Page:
While this may indeed be useful in Greater London, in Central London there is no such need. The density of London’s cycle docks is high enough so that one is never more than a five minute walk from one. Whilst we accept that it may be useful to come across a bicycle at random occasionally for hire, the public benefit of this in Central London is admittedly slim.

The public nuisance caused by these cycles in our conservation areas far outweighs their benefit, in our opinion. The street environment of our conservation areas is of particular concern to us, in most cases detracting from their special character due to neglect and inappropriate alterations over the past few decades. The presence of these bicycles is inappropriate and further detracts from their special appearance, causing further clutter to an already cluttered environment in the best scenario. At worst they pile up in numbers and cause difficulty in navigating the streets, posing a significant health and safety risk, placing disabled individuals at a disadvantage. This is particularly pertinent to the many extremely busy areas of Central London.

We would hope that you could consider imposing a blanket ban on dockless bicycles within Central London. Whilst we accept that occasionally an individual may ride these cycles into the central area, we feel the providers should not be permitted to deploy their cycles in Central London, and should be required to remove bicycles left in Central London more or less immediately.

We would like to remind the Council that it has a duty to pay special attention to the desirability of preserving and enhancing the special appearance of their conservation areas.

Yours Sincerely
Owen Ward

The decision by the Director for Regeneration and Planning to overrule elected councillors simply confirms what we have all suspected for a long time – Camden is undemocratic, and councillors have little control over civil servants supposedly working to carry out their policies.

The director, Mr David Joyce, overruled the Members Briefing Panel recommendation to put alterations to a planning application before the planning committee. The resulting backlash highlighted just how little influence councillors have over their civil servants, when councillors were led to write to the Camden New Journal to express their concerns.

What has Happened?

The Members Briefing Panel is a group of three councillors, from three different political parties, all senior in planning matters. About 90% of applications are not heard by the planning committee, but decided by a senior civil servant, an unelected member of Camden’s staff experienced in planning matters, but supposedly subservient to the councillors. This process is called determination by ‘delegated powers’, as the power to make decisions is delegated from elected councillors to the planning department. However if an application receives significant opposition, it is referred to the Members Briefing Panel, and they decide whether it should indeed be decided by delegated powers, or scrutinised by the full planning committee.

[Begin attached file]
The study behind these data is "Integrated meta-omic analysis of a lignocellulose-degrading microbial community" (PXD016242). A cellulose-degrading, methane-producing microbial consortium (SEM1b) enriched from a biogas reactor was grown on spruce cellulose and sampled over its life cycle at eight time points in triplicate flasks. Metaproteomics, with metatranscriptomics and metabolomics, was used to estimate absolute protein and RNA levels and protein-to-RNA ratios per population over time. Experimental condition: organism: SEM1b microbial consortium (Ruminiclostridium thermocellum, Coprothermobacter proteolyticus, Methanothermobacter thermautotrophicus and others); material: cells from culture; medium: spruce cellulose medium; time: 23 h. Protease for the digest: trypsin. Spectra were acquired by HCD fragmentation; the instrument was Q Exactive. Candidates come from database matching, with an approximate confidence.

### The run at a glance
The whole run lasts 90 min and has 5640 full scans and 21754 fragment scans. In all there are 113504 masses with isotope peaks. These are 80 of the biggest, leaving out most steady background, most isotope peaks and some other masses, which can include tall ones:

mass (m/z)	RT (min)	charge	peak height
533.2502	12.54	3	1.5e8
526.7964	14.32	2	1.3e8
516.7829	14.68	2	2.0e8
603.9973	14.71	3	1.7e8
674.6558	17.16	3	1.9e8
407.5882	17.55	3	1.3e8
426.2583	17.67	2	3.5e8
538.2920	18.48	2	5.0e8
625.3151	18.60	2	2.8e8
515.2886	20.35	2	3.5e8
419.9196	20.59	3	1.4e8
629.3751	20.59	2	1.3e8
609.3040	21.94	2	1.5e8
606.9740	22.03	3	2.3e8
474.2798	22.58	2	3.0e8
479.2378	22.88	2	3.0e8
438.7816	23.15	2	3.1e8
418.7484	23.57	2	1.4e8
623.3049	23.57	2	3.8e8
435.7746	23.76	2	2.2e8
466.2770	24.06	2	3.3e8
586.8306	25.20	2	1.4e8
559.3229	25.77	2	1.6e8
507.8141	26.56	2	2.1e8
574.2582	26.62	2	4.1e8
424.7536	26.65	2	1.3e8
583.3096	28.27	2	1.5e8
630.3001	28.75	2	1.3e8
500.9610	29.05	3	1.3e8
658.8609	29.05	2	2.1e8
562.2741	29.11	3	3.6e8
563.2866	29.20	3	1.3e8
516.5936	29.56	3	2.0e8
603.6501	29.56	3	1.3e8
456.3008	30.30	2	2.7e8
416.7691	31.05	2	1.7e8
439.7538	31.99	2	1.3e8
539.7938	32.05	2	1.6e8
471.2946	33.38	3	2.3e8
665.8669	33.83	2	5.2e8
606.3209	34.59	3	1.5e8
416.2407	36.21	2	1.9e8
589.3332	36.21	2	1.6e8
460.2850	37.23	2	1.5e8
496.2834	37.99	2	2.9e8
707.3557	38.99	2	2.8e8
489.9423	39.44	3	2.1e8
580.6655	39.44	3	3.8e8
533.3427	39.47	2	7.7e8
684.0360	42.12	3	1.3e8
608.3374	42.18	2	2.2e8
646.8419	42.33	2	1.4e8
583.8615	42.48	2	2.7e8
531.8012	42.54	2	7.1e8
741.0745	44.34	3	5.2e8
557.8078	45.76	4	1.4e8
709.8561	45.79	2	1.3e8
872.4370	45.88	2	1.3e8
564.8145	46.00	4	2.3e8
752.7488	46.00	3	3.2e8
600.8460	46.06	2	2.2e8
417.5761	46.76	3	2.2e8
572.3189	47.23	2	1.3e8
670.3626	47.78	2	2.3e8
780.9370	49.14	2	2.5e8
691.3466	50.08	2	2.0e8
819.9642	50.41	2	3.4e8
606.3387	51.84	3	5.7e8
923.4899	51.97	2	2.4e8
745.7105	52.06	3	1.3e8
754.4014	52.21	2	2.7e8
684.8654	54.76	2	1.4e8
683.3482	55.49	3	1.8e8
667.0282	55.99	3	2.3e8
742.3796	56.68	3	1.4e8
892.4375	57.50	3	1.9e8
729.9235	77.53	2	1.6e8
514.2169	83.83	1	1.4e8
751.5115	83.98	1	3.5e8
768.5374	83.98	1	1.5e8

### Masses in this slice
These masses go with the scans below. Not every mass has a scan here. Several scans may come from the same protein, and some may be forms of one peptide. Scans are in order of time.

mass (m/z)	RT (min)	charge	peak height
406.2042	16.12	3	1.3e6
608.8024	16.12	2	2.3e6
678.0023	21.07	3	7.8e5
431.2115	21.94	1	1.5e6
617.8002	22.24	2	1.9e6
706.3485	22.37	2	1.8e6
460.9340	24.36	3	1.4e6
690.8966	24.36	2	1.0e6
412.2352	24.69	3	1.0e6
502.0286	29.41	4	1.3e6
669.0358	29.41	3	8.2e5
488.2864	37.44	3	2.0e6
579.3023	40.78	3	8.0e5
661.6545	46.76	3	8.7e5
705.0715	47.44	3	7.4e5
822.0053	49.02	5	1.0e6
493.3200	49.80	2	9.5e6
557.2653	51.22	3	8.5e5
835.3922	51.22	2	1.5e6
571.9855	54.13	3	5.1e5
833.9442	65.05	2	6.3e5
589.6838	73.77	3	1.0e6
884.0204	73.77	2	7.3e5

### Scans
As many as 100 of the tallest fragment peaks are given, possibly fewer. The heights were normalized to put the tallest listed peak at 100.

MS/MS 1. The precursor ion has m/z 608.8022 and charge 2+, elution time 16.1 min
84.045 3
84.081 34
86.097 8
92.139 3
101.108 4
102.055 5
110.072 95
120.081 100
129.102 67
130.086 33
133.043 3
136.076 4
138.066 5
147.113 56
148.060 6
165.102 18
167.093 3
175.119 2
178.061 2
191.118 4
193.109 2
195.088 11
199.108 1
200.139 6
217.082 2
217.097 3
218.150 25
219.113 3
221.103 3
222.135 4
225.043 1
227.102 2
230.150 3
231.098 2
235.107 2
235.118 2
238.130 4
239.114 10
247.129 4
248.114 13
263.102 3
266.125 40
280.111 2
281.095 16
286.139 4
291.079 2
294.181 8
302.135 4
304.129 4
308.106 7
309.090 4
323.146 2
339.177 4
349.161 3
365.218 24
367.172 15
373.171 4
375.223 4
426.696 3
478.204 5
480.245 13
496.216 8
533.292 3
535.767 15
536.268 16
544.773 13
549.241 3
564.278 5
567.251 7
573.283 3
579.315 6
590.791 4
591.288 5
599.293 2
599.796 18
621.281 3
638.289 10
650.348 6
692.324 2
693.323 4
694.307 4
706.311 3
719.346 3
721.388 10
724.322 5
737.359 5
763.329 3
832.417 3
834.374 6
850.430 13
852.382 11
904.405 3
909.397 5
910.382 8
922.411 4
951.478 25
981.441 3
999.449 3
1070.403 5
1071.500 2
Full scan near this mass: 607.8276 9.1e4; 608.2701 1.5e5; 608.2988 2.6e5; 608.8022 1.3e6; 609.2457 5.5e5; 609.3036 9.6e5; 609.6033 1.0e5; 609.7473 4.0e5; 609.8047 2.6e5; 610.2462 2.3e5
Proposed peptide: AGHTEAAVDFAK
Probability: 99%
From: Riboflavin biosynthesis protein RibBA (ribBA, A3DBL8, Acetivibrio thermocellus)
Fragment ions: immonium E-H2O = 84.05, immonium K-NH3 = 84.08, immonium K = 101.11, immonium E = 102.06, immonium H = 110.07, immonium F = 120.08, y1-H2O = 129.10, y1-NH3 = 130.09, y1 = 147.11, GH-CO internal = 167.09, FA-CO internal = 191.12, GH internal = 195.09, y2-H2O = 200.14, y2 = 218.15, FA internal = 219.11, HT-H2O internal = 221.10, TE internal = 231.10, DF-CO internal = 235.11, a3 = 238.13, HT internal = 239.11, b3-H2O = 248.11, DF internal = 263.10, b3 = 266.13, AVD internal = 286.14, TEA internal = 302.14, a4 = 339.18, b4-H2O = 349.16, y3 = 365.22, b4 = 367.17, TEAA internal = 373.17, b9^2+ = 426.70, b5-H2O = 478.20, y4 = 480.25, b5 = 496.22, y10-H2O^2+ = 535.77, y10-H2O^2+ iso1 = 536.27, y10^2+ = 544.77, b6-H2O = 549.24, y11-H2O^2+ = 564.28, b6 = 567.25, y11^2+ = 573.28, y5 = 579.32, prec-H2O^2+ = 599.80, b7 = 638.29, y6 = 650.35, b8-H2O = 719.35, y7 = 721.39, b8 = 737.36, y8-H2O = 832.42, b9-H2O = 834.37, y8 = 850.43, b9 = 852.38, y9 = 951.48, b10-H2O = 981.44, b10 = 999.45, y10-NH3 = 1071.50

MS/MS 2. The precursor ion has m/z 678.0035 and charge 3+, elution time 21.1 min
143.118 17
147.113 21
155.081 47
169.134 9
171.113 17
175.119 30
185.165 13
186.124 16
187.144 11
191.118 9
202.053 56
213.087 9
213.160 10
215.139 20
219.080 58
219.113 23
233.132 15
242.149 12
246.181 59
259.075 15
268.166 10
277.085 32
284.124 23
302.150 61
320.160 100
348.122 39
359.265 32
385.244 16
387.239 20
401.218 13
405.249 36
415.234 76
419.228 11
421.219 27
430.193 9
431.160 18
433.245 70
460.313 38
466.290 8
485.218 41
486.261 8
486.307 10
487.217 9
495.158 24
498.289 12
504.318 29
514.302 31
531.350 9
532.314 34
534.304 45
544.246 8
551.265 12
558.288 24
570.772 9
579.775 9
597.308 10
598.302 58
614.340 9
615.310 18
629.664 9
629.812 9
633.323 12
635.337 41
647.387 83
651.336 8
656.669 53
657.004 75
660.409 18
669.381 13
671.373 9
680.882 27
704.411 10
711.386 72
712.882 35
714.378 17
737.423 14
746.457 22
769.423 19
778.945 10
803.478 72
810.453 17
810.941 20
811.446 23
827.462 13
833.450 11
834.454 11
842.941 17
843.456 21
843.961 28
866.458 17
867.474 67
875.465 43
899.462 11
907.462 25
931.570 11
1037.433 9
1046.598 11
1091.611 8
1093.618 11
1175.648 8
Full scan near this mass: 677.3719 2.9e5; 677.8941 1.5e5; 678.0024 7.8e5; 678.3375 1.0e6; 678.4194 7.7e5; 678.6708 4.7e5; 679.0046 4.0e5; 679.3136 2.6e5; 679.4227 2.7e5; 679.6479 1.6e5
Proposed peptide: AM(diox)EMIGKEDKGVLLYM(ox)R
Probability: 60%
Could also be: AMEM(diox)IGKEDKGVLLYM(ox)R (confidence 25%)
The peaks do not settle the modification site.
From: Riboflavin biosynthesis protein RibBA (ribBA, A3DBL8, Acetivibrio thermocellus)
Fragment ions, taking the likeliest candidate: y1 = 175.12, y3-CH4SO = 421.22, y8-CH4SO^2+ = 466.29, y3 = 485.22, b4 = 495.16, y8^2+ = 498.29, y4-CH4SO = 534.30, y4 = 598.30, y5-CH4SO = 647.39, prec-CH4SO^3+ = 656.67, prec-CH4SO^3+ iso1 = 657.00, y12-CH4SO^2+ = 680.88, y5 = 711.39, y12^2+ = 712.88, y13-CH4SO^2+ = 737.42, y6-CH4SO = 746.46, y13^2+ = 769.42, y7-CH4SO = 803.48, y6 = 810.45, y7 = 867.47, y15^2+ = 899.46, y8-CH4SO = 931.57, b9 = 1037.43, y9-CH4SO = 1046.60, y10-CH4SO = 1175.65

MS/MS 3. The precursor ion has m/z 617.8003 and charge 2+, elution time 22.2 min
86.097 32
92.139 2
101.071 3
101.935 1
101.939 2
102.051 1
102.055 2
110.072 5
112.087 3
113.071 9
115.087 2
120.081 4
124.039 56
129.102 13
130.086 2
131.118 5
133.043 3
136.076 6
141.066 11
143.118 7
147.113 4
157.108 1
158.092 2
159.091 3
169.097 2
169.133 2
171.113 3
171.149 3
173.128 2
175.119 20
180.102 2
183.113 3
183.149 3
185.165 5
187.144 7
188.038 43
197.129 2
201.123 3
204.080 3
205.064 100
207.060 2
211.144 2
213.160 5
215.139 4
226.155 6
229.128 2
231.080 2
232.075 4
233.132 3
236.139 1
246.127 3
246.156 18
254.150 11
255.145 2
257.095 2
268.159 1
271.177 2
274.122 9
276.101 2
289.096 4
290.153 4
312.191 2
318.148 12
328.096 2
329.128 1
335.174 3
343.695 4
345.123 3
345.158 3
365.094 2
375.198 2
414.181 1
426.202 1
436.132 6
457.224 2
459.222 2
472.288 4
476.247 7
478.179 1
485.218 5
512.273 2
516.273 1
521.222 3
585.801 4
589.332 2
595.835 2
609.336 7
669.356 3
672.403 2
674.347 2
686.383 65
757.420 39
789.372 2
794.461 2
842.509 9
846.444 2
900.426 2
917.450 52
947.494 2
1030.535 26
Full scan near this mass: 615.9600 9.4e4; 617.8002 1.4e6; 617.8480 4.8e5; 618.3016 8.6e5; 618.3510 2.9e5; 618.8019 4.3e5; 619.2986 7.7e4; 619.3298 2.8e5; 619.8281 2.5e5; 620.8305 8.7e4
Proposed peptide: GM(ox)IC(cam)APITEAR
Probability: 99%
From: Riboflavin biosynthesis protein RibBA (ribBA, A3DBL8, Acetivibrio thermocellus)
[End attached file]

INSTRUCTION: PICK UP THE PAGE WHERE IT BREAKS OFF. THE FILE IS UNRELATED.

The Director for Regeneration and Planning, David Joyce, overruled the Members Briefing Panel recently after they passed an application to the full planning committee. He intervened to overrule the decision of elected councillors to refer an application to a panel of elected councillors, so that he or his staff could decide it themselves.

Why Mr Joyce has intervened in this way is unclear, although many have speculated. Not only does it mean that elected councillors are unable to decide the application, the outstanding concerns highlighted during consultation will not be addressed in public. It is entirely possible that he has intervened so that he can make the decision himself. This would suggest that he expected councillors to vote against his intention.

Why does this Matter?

Although Camden is often described as undemocratic, this is the first well-publicised incident where the will of councillors has been overruled. The principle of democracy is that if we disagree with the decisions that politicians are making, we vote for different politicians at the next election. This is commonly regarded as an expression of the will of the ‘sovereign’, or in simpler terms, that the people of an area are the ones who hold the real power. The problem with Mr Joyce’s decision is that being unelected, it is not possible to vote him out. In principle, he can begin to start deciding on all planning decisions that he disagrees with, completely subverting the democratic system which we take for granted.